2016-09-14 / Voice at the Shore

With much fanfare, Emeth Shalom Torahs officially move to Shirat Hayam

By ELLEN WEISMAN STRENGER
Voice shore editor


The Torah procession makes its way down Jerome Avenue, en route to Shirat Hayam (formerly Beth Judah) in Ventnor. Ina Goldhagen, daughter of Emeth Shalom’s Founding Rabbi Seymour Rosen, is pictured here front and center carrying a Torah. The Torah procession makes its way down Jerome Avenue, en route to Shirat Hayam (formerly Beth Judah) in Ventnor. Ina Goldhagen, daughter of Emeth Shalom’s Founding Rabbi Seymour Rosen, is pictured here front and center carrying a Torah. On Sunday, August 21, a spirited procession of Shirat Hayam congregants accompanied Torahs being moved from Temple Emeth Shalom in Margate on a 1¾-mile journey to their new home in Ventnor, to the building that was formerly Beth Judah and is now Shirat Hayam.

The procession included members of both former synagogues, some whom walked and sang, and others who followed along in cars. A police escort accompanied the group as it made its way down Jerome Avenue and through the side streets leading to Shirat Hayam.

The morning was sunny, hot and deeply moving.

For many who had called Emeth Shalom their spiritual home for most of their lives, the morning was difficult.


The morning began with a service by Rabbi Gordon Geller in which the Torahs were ceremoniously removed from the Ark at Emeth Shalom. Pictured here, from left, are Rabbi Geller, Emeth Shalom past president Bob Bishop, Shirat Hayam presidents Sheila Friedman and Marc Needleman, William Locke, former Beth Judah president Bruce Peskoe (at back), and Andrew Bishop. The morning began with a service by Rabbi Gordon Geller in which the Torahs were ceremoniously removed from the Ark at Emeth Shalom. Pictured here, from left, are Rabbi Geller, Emeth Shalom past president Bob Bishop, Shirat Hayam presidents Sheila Friedman and Marc Needleman, William Locke, former Beth Judah president Bruce Peskoe (at back), and Andrew Bishop. “I feel like I’m going to a funeral,” said one Emeth Shalom congregant who blinked back tears as the event began with a service at the 65-year-old Reform synagogue in Margate, which officially merged with Conservative Congregation Beth Judah on July 1.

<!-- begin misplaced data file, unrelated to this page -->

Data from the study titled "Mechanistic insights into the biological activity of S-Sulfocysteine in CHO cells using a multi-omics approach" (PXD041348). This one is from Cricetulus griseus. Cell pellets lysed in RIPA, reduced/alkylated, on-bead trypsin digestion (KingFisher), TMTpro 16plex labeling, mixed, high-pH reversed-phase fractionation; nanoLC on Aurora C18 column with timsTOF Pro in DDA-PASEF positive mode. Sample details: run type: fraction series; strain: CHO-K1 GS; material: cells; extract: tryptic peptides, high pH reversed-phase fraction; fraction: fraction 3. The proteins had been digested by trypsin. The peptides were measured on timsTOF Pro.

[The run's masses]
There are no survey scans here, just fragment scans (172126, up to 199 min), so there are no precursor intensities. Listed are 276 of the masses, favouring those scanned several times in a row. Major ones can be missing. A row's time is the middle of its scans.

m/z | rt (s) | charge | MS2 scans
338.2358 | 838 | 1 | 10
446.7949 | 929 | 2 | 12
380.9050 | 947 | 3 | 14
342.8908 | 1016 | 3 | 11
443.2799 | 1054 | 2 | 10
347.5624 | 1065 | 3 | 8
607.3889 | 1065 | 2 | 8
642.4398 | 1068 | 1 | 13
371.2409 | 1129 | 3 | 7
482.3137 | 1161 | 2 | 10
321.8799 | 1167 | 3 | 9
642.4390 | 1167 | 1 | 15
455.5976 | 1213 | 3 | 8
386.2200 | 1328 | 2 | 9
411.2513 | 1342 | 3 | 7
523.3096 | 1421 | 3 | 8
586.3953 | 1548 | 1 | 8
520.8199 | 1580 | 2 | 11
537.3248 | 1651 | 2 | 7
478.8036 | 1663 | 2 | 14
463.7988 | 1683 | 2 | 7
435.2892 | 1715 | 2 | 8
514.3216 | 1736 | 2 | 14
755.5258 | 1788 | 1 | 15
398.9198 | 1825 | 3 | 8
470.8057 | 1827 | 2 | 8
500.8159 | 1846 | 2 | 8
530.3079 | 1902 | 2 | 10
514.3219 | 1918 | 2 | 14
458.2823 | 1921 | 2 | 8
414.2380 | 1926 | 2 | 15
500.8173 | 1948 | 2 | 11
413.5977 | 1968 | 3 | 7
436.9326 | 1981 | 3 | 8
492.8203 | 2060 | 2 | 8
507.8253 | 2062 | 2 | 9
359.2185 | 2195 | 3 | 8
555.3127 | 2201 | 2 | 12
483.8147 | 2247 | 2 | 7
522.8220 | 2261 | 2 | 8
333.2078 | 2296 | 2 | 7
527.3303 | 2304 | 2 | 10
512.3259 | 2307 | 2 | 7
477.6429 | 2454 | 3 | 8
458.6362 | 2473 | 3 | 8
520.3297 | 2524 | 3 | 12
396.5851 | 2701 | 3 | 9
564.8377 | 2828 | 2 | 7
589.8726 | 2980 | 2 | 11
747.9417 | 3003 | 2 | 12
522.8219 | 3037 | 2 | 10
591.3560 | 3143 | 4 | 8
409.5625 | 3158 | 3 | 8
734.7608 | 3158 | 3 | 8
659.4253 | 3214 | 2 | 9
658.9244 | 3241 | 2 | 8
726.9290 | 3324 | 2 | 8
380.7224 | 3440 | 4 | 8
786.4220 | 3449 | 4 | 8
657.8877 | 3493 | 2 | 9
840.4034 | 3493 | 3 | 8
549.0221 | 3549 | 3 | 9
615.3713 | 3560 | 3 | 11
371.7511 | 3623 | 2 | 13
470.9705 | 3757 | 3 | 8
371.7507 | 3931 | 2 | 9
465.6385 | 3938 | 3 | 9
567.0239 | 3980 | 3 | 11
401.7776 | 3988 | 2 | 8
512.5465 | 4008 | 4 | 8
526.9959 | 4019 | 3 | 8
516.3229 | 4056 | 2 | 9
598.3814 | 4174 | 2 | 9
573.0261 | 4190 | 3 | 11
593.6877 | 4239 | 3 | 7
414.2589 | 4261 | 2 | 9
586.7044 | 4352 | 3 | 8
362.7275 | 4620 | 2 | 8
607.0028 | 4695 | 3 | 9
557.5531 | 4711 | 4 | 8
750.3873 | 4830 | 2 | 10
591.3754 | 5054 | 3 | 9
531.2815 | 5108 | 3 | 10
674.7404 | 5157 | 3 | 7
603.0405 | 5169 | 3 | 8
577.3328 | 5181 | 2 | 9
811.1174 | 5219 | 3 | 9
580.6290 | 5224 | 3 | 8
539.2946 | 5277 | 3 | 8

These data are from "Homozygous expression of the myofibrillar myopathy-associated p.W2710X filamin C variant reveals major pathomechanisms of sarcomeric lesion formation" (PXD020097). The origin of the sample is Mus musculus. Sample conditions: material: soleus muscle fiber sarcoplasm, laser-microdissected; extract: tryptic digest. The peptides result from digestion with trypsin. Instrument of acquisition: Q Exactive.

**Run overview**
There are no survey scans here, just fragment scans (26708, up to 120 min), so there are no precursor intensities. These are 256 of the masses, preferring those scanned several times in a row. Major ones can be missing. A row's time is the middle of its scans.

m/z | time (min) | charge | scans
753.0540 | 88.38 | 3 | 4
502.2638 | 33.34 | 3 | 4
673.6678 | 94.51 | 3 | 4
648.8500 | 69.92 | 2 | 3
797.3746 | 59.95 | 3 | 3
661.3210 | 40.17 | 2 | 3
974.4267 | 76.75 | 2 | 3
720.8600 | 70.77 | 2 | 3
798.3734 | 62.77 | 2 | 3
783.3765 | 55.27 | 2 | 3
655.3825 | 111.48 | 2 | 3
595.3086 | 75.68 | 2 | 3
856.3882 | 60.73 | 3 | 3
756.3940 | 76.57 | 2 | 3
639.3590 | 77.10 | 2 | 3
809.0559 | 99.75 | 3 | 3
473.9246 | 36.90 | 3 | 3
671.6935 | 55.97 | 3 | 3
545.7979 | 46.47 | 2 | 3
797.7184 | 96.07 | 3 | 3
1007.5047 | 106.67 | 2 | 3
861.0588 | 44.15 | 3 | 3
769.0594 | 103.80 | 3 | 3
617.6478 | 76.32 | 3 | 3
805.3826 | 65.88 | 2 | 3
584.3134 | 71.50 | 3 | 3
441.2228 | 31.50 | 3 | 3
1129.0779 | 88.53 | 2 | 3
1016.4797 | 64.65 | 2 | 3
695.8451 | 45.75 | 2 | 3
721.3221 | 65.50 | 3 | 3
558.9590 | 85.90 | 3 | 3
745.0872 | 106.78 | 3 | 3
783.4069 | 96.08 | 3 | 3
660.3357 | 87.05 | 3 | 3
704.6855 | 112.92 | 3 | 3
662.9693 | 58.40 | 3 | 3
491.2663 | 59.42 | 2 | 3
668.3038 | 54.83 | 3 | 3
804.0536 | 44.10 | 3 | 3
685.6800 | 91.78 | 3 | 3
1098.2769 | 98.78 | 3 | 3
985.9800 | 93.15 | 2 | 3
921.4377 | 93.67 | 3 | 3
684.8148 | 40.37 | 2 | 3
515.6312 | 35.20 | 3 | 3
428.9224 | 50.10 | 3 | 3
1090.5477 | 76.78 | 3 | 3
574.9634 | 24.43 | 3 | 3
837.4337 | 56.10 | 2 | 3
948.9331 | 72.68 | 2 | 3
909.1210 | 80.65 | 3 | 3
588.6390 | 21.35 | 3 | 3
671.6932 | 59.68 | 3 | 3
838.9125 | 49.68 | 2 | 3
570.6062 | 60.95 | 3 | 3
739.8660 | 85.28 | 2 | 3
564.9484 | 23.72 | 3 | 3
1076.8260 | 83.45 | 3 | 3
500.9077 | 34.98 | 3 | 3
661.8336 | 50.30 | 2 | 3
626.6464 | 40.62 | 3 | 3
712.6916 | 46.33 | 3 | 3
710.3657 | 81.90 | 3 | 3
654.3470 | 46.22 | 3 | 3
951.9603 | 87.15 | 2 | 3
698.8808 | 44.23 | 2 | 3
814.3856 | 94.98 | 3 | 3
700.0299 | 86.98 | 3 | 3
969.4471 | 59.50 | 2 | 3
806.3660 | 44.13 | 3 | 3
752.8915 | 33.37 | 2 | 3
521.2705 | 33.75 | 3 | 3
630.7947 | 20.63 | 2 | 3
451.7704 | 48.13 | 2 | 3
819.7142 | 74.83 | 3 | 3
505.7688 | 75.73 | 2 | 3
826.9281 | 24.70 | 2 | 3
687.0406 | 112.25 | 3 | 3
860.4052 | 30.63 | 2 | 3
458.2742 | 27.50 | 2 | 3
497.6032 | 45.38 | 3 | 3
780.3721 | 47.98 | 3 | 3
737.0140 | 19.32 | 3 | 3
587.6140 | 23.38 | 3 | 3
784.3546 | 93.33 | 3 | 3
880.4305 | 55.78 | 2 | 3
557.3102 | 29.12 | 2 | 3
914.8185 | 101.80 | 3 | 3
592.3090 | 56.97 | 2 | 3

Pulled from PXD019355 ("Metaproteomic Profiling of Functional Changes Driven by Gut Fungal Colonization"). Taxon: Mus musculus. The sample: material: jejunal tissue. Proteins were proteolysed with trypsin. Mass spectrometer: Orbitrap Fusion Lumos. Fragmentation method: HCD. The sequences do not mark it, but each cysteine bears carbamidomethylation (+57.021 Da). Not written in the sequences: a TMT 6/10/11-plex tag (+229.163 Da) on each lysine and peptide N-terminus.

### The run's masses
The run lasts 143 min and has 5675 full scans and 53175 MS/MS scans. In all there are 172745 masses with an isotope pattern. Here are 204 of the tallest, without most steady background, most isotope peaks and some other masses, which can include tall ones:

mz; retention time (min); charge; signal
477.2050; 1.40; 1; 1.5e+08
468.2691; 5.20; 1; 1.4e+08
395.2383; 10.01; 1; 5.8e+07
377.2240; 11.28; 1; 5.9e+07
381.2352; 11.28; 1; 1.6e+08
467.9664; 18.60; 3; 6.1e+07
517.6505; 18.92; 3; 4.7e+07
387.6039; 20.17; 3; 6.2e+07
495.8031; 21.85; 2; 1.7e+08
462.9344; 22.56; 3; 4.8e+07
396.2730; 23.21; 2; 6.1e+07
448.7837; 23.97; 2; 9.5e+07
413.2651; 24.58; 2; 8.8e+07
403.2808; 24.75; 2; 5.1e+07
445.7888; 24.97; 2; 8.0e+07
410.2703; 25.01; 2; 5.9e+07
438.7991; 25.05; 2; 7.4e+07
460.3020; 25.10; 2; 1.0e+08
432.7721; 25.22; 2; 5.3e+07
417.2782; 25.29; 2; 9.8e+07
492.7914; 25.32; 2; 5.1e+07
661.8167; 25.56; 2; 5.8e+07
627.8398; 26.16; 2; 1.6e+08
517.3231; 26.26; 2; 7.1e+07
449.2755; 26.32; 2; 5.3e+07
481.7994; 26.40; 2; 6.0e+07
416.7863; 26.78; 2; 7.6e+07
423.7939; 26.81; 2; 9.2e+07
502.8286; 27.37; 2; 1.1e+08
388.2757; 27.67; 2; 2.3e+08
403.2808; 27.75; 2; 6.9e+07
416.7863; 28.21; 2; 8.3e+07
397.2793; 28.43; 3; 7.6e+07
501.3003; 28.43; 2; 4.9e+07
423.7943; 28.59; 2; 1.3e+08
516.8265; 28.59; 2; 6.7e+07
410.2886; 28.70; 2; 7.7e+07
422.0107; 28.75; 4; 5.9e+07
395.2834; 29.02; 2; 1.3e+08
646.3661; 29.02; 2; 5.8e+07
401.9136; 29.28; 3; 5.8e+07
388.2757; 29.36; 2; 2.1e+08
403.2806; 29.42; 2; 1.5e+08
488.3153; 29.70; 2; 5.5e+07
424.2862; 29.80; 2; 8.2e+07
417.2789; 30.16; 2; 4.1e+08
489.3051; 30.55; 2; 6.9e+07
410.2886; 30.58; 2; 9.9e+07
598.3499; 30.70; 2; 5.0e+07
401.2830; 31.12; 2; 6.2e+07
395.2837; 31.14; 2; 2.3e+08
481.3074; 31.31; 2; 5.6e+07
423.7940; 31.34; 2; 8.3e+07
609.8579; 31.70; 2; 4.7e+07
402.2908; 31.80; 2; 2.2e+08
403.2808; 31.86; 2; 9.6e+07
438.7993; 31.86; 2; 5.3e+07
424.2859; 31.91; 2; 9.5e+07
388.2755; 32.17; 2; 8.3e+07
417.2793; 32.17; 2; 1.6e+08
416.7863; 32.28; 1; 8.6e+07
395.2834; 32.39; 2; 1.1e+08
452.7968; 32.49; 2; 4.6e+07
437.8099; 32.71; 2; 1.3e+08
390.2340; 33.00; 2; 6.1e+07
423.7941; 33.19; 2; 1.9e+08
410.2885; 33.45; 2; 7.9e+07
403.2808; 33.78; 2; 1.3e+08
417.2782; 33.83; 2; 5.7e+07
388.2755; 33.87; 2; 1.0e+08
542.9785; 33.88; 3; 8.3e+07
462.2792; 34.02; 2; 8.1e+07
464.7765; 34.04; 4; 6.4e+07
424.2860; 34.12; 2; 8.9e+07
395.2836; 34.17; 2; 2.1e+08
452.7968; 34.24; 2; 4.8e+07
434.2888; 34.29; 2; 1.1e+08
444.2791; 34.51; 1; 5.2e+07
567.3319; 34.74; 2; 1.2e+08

Yet not everyone was sad.

“I’m happy,” said Emeth Shalom’s former president Marc Needleman, a 12-year member of the Margate synagogue, who helped craft the merger as a way to provide a financially viable future for his congregation. Nevertheless, he understood the emotional and physical difficulties that his older congregants were experiencing, and spent much of the morning arranging rides for people who needed them and making sure that walkers braving the heat had plenty of water.

The morning brought a flood of memories for Rebbetzin Elaine Geller.

“This was my home,” she said wistfully, recalling the times her children played on the bima (before they knew better), and how a piece of candy thrown at a bar mitzvah boy once broke a piece of the gorgeous stained glass mural behind the bima. She also recalled when that stained-glass mural was first installed— and so many more memories of moments glorious and mundane that she and her fellow congregants experienced within the walls of the building they were about to leave.

“It is an emotional time,” said Rabbi Gordon Geller as he opened the service to remove the Torahs from the Ark. “Parting is such sweet sorrow,” he said, as he led the 100-plus people assembled in prayer and readings about embracing change.